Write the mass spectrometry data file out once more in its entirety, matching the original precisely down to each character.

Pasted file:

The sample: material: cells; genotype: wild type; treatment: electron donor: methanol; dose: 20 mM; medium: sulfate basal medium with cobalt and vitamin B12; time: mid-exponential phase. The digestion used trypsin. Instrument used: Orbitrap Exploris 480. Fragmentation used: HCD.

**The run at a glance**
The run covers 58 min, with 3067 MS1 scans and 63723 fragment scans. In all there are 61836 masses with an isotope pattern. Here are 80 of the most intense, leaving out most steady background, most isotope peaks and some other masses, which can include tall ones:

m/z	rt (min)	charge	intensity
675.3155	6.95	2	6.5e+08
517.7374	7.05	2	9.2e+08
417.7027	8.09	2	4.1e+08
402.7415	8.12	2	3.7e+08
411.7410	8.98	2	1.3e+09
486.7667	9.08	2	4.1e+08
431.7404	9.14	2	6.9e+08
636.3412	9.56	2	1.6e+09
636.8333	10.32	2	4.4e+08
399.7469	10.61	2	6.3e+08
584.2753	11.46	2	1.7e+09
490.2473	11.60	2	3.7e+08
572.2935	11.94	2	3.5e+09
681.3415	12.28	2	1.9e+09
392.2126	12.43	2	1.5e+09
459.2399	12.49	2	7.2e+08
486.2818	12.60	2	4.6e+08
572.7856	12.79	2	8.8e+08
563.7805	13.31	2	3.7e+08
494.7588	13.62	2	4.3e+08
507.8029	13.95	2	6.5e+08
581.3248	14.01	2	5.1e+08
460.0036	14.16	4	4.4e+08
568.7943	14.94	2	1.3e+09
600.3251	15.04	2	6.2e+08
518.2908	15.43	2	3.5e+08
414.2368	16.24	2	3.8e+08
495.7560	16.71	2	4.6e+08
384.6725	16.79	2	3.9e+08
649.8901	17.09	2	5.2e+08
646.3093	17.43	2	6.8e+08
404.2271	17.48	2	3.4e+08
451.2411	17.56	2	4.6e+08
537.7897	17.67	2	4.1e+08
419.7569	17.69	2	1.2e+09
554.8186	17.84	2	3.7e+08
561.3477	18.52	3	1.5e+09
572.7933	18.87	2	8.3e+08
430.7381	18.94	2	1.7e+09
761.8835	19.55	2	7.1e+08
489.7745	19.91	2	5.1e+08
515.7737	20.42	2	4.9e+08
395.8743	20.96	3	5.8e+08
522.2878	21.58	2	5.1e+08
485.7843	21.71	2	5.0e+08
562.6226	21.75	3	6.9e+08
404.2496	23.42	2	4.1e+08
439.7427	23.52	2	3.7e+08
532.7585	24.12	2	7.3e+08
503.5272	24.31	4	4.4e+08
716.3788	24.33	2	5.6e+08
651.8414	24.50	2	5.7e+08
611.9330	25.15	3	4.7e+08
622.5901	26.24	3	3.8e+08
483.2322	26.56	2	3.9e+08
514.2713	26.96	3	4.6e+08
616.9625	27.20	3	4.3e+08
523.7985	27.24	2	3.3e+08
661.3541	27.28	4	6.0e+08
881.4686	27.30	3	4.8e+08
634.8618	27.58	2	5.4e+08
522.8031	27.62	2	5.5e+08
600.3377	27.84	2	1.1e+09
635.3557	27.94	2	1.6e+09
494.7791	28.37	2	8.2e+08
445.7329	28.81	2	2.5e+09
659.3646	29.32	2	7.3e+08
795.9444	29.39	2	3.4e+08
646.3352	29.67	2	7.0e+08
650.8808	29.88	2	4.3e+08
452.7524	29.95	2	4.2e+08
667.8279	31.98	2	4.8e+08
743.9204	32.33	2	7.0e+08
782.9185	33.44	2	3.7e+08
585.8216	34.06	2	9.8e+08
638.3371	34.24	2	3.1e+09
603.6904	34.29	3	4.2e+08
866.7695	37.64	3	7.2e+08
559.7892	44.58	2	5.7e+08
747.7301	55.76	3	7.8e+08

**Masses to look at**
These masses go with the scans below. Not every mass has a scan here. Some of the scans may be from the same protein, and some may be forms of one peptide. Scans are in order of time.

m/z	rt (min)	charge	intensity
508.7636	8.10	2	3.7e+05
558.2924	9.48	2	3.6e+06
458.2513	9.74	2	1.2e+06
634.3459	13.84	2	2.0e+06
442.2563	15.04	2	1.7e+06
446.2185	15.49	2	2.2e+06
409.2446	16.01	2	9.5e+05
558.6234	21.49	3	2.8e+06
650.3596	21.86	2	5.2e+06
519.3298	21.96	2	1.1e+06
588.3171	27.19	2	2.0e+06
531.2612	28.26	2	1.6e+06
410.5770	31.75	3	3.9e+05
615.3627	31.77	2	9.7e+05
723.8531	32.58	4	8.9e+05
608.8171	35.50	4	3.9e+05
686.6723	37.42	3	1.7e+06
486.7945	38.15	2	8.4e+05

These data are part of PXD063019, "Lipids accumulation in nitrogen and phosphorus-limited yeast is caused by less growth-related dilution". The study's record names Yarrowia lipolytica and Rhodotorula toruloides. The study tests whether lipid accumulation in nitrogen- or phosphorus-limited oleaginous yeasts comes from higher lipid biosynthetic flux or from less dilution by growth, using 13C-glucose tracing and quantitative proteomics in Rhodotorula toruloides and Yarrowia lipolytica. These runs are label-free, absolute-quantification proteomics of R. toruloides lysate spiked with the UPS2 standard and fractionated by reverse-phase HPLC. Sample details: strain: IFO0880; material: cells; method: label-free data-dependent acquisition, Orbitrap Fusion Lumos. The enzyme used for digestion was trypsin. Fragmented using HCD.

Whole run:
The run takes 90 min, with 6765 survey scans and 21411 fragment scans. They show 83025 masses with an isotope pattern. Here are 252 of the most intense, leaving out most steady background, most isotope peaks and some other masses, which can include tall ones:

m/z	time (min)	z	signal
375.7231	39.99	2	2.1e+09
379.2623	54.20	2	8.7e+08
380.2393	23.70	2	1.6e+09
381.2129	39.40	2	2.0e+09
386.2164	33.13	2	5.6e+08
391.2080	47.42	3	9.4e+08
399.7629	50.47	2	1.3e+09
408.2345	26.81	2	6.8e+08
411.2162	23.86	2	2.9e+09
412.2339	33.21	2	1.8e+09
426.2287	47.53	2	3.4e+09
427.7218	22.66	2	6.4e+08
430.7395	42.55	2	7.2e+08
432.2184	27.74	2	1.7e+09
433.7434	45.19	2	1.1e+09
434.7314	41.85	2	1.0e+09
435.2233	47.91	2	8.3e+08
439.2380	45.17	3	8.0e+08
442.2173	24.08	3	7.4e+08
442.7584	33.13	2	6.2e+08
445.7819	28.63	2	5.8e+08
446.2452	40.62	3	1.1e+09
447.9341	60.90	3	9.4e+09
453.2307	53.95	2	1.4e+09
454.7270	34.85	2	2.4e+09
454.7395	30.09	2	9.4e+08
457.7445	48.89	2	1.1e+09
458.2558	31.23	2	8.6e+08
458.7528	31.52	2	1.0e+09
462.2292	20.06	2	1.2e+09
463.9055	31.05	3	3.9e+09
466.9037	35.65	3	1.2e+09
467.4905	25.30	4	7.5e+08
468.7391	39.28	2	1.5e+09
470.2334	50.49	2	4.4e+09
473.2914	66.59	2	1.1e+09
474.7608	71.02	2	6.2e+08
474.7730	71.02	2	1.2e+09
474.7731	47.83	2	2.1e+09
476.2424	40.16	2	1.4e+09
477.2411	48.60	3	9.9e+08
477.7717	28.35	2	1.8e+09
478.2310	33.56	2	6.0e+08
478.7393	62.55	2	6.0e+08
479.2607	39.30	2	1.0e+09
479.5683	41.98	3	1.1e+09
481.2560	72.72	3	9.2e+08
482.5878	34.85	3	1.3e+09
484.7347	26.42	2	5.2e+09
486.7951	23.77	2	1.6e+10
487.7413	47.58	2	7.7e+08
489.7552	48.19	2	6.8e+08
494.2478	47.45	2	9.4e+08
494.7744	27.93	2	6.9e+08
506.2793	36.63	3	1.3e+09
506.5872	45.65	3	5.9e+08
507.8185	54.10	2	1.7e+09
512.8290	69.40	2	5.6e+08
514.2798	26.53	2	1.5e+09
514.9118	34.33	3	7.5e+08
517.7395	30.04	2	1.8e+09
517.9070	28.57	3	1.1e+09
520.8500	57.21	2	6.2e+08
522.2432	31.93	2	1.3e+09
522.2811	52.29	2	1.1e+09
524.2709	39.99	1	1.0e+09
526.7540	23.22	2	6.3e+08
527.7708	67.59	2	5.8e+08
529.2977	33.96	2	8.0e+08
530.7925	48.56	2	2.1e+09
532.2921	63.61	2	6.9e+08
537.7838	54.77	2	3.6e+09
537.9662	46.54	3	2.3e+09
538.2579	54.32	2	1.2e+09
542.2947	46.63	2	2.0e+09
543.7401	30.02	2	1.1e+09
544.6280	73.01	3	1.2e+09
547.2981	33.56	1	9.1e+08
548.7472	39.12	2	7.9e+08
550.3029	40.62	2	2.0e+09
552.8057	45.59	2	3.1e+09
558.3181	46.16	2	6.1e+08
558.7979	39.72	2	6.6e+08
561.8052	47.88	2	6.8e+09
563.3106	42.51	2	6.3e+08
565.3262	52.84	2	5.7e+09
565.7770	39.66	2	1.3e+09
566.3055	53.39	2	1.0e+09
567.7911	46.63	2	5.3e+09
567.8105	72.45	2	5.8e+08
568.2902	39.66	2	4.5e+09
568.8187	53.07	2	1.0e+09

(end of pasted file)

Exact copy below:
The sample: material: cells; genotype: wild type; treatment: electron donor: methanol; dose: 20 mM; medium: sulfate basal medium with cobalt and vitamin B12; time: mid-exponential phase. The digestion used trypsin. Instrument used: Orbitrap Exploris 480. Fragmentation used: HCD.

**The run at a glance**
The run covers 58 min, with 3067 MS1 scans and 63723 fragment scans. In all there are 61836 masses with an isotope pattern. Here are 80 of the most intense, leaving out most steady background, most isotope peaks and some other masses, which can include tall ones:

m/z	rt (min)	charge	intensity
675.3155	6.95	2	6.5e+08
517.7374	7.05	2	9.2e+08
417.7027	8.09	2	4.1e+08
402.7415	8.12	2	3.7e+08
411.7410	8.98	2	1.3e+09
486.7667	9.08	2	4.1e+08
431.7404	9.14	2	6.9e+08
636.3412	9.56	2	1.6e+09
636.8333	10.32	2	4.4e+08
399.7469	10.61	2	6.3e+08
584.2753	11.46	2	1.7e+09
490.2473	11.60	2	3.7e+08
572.2935	11.94	2	3.5e+09
681.3415	12.28	2	1.9e+09
392.2126	12.43	2	1.5e+09
459.2399	12.49	2	7.2e+08
486.2818	12.60	2	4.6e+08
572.7856	12.79	2	8.8e+08
563.7805	13.31	2	3.7e+08
494.7588	13.62	2	4.3e+08
507.8029	13.95	2	6.5e+08
581.3248	14.01	2	5.1e+08
460.0036	14.16	4	4.4e+08
568.7943	14.94	2	1.3e+09
600.3251	15.04	2	6.2e+08
518.2908	15.43	2	3.5e+08
414.2368	16.24	2	3.8e+08
495.7560	16.71	2	4.6e+08
384.6725	16.79	2	3.9e+08
649.8901	17.09	2	5.2e+08
646.3093	17.43	2	6.8e+08
404.2271	17.48	2	3.4e+08
451.2411	17.56	2	4.6e+08
537.7897	17.67	2	4.1e+08
419.7569	17.69	2	1.2e+09
554.8186	17.84	2	3.7e+08
561.3477	18.52	3	1.5e+09
572.7933	18.87	2	8.3e+08
430.7381	18.94	2	1.7e+09
761.8835	19.55	2	7.1e+08
489.7745	19.91	2	5.1e+08
515.7737	20.42	2	4.9e+08
395.8743	20.96	3	5.8e+08
522.2878	21.58	2	5.1e+08
485.7843	21.71	2	5.0e+08
562.6226	21.75	3	6.9e+08
404.2496	23.42	2	4.1e+08
439.7427	23.52	2	3.7e+08
532.7585	24.12	2	7.3e+08
503.5272	24.31	4	4.4e+08
716.3788	24.33	2	5.6e+08
651.8414	24.50	2	5.7e+08
611.9330	25.15	3	4.7e+08
622.5901	26.24	3	3.8e+08
483.2322	26.56	2	3.9e+08
514.2713	26.96	3	4.6e+08
616.9625	27.20	3	4.3e+08
523.7985	27.24	2	3.3e+08
661.3541	27.28	4	6.0e+08
881.4686	27.30	3	4.8e+08
634.8618	27.58	2	5.4e+08
522.8031	27.62	2	5.5e+08
600.3377	27.84	2	1.1e+09
635.3557	27.94	2	1.6e+09
494.7791	28.37	2	8.2e+08
445.7329	28.81	2	2.5e+09
659.3646	29.32	2	7.3e+08
795.9444	29.39	2	3.4e+08
646.3352	29.67	2	7.0e+08
650.8808	29.88	2	4.3e+08
452.7524	29.95	2	4.2e+08
667.8279	31.98	2	4.8e+08
743.9204	32.33	2	7.0e+08
782.9185	33.44	2	3.7e+08
585.8216	34.06	2	9.8e+08
638.3371	34.24	2	3.1e+09
603.6904	34.29	3	4.2e+08
866.7695	37.64	3	7.2e+08
559.7892	44.58	2	5.7e+08
747.7301	55.76	3	7.8e+08

**Masses to look at**
These masses go with the scans below. Not every mass has a scan here. Some of the scans may be from the same protein, and some may be forms of one peptide. Scans are in order of time.

m/z	rt (min)	charge	intensity
508.7636	8.10	2	3.7e+05
558.2924	9.48	2	3.6e+06
458.2513	9.74	2	1.2e+06
634.3459	13.84	2	2.0e+06
442.2563	15.04	2	1.7e+06
446.2185	15.49	2	2.2e+06
409.2446	16.01	2	9.5e+05
558.6234	21.49	3	2.8e+06
650.3596	21.86	2	5.2e+06
519.3298	21.96	2	1.1e+06
588.3171	27.19	2	2.0e+06
531.2612	28.26	2	1.6e+06
410.5770	31.75	3	3.9e+05
615.3627	31.77	2	9.7e+05
723.8531	32.58	4	8.9e+05
608.8171	35.50	4	3.9e+05
686.6723	37.42	3	1.7e+06
486.7945	38.15	2	8.4e+05

These data are part of PXD063019, "Lipids accumulation in nitrogen and phosphorus-limited yeast is caused by less growth-related dilution". The study's record names Yarrowia lipolytica and Rhodotorula toruloides. The study tests whether lipid accumulation in nitrogen- or phosphorus-limited oleaginous yeasts comes from higher lipid biosynthetic flux or from less dilution by growth, using 13C-glucose tracing and quantitative proteomics in Rhodotorula toruloides and Yarrowia lipolytica. These runs are label-free, absolute-quantification proteomics of R. toruloides lysate spiked with the UPS2 standard and fractionated by reverse-phase HPLC. Sample details: strain: IFO0880; material: cells; method: label-free data-dependent acquisition, Orbitrap Fusion Lumos. The enzyme used for digestion was trypsin. Fragmented using HCD.

Whole run:
The run takes 90 min, with 6765 survey scans and 21411 fragment scans. They show 83025 masses with an isotope pattern. Here are 252 of the most intense, leaving out most steady background, most isotope peaks and some other masses, which can include tall ones:

m/z	time (min)	z	signal
375.7231	39.99	2	2.1e+09
379.2623	54.20	2	8.7e+08
380.2393	23.70	2	1.6e+09
381.2129	39.40	2	2.0e+09
386.2164	33.13	2	5.6e+08
391.2080	47.42	3	9.4e+08
399.7629	50.47	2	1.3e+09
408.2345	26.81	2	6.8e+08
411.2162	23.86	2	2.9e+09
412.2339	33.21	2	1.8e+09
426.2287	47.53	2	3.4e+09
427.7218	22.66	2	6.4e+08
430.7395	42.55	2	7.2e+08
432.2184	27.74	2	1.7e+09
433.7434	45.19	2	1.1e+09
434.7314	41.85	2	1.0e+09
435.2233	47.91	2	8.3e+08
439.2380	45.17	3	8.0e+08
442.2173	24.08	3	7.4e+08
442.7584	33.13	2	6.2e+08
445.7819	28.63	2	5.8e+08
446.2452	40.62	3	1.1e+09
447.9341	60.90	3	9.4e+09
453.2307	53.95	2	1.4e+09
454.7270	34.85	2	2.4e+09
454.7395	30.09	2	9.4e+08
457.7445	48.89	2	1.1e+09
458.2558	31.23	2	8.6e+08
458.7528	31.52	2	1.0e+09
462.2292	20.06	2	1.2e+09
463.9055	31.05	3	3.9e+09
466.9037	35.65	3	1.2e+09
467.4905	25.30	4	7.5e+08
468.7391	39.28	2	1.5e+09
470.2334	50.49	2	4.4e+09
473.2914	66.59	2	1.1e+09
474.7608	71.02	2	6.2e+08
474.7730	71.02	2	1.2e+09
474.7731	47.83	2	2.1e+09
476.2424	40.16	2	1.4e+09
477.2411	48.60	3	9.9e+08
477.7717	28.35	2	1.8e+09
478.2310	33.56	2	6.0e+08
478.7393	62.55	2	6.0e+08
479.2607	39.30	2	1.0e+09
479.5683	41.98	3	1.1e+09
481.2560	72.72	3	9.2e+08
482.5878	34.85	3	1.3e+09
484.7347	26.42	2	5.2e+09
486.7951	23.77	2	1.6e+10
487.7413	47.58	2	7.7e+08
489.7552	48.19	2	6.8e+08
494.2478	47.45	2	9.4e+08
494.7744	27.93	2	6.9e+08
506.2793	36.63	3	1.3e+09
506.5872	45.65	3	5.9e+08
507.8185	54.10	2	1.7e+09
512.8290	69.40	2	5.6e+08
514.2798	26.53	2	1.5e+09
514.9118	34.33	3	7.5e+08
517.7395	30.04	2	1.8e+09
517.9070	28.57	3	1.1e+09
520.8500	57.21	2	6.2e+08
522.2432	31.93	2	1.3e+09
522.2811	52.29	2	1.1e+09
524.2709	39.99	1	1.0e+09
526.7540	23.22	2	6.3e+08
527.7708	67.59	2	5.8e+08
529.2977	33.96	2	8.0e+08
530.7925	48.56	2	2.1e+09
532.2921	63.61	2	6.9e+08
537.7838	54.77	2	3.6e+09
537.9662	46.54	3	2.3e+09
538.2579	54.32	2	1.2e+09
542.2947	46.63	2	2.0e+09
543.7401	30.02	2	1.1e+09
544.6280	73.01	3	1.2e+09
547.2981	33.56	1	9.1e+08
548.7472	39.12	2	7.9e+08
550.3029	40.62	2	2.0e+09
552.8057	45.59	2	3.1e+09
558.3181	46.16	2	6.1e+08
558.7979	39.72	2	6.6e+08
561.8052	47.88	2	6.8e+09
563.3106	42.51	2	6.3e+08
565.3262	52.84	2	5.7e+09
565.7770	39.66	2	1.3e+09
566.3055	53.39	2	1.0e+09
567.7911	46.63	2	5.3e+09
567.8105	72.45	2	5.8e+08
568.2902	39.66	2	4.5e+09
568.8187	53.07	2	1.0e+09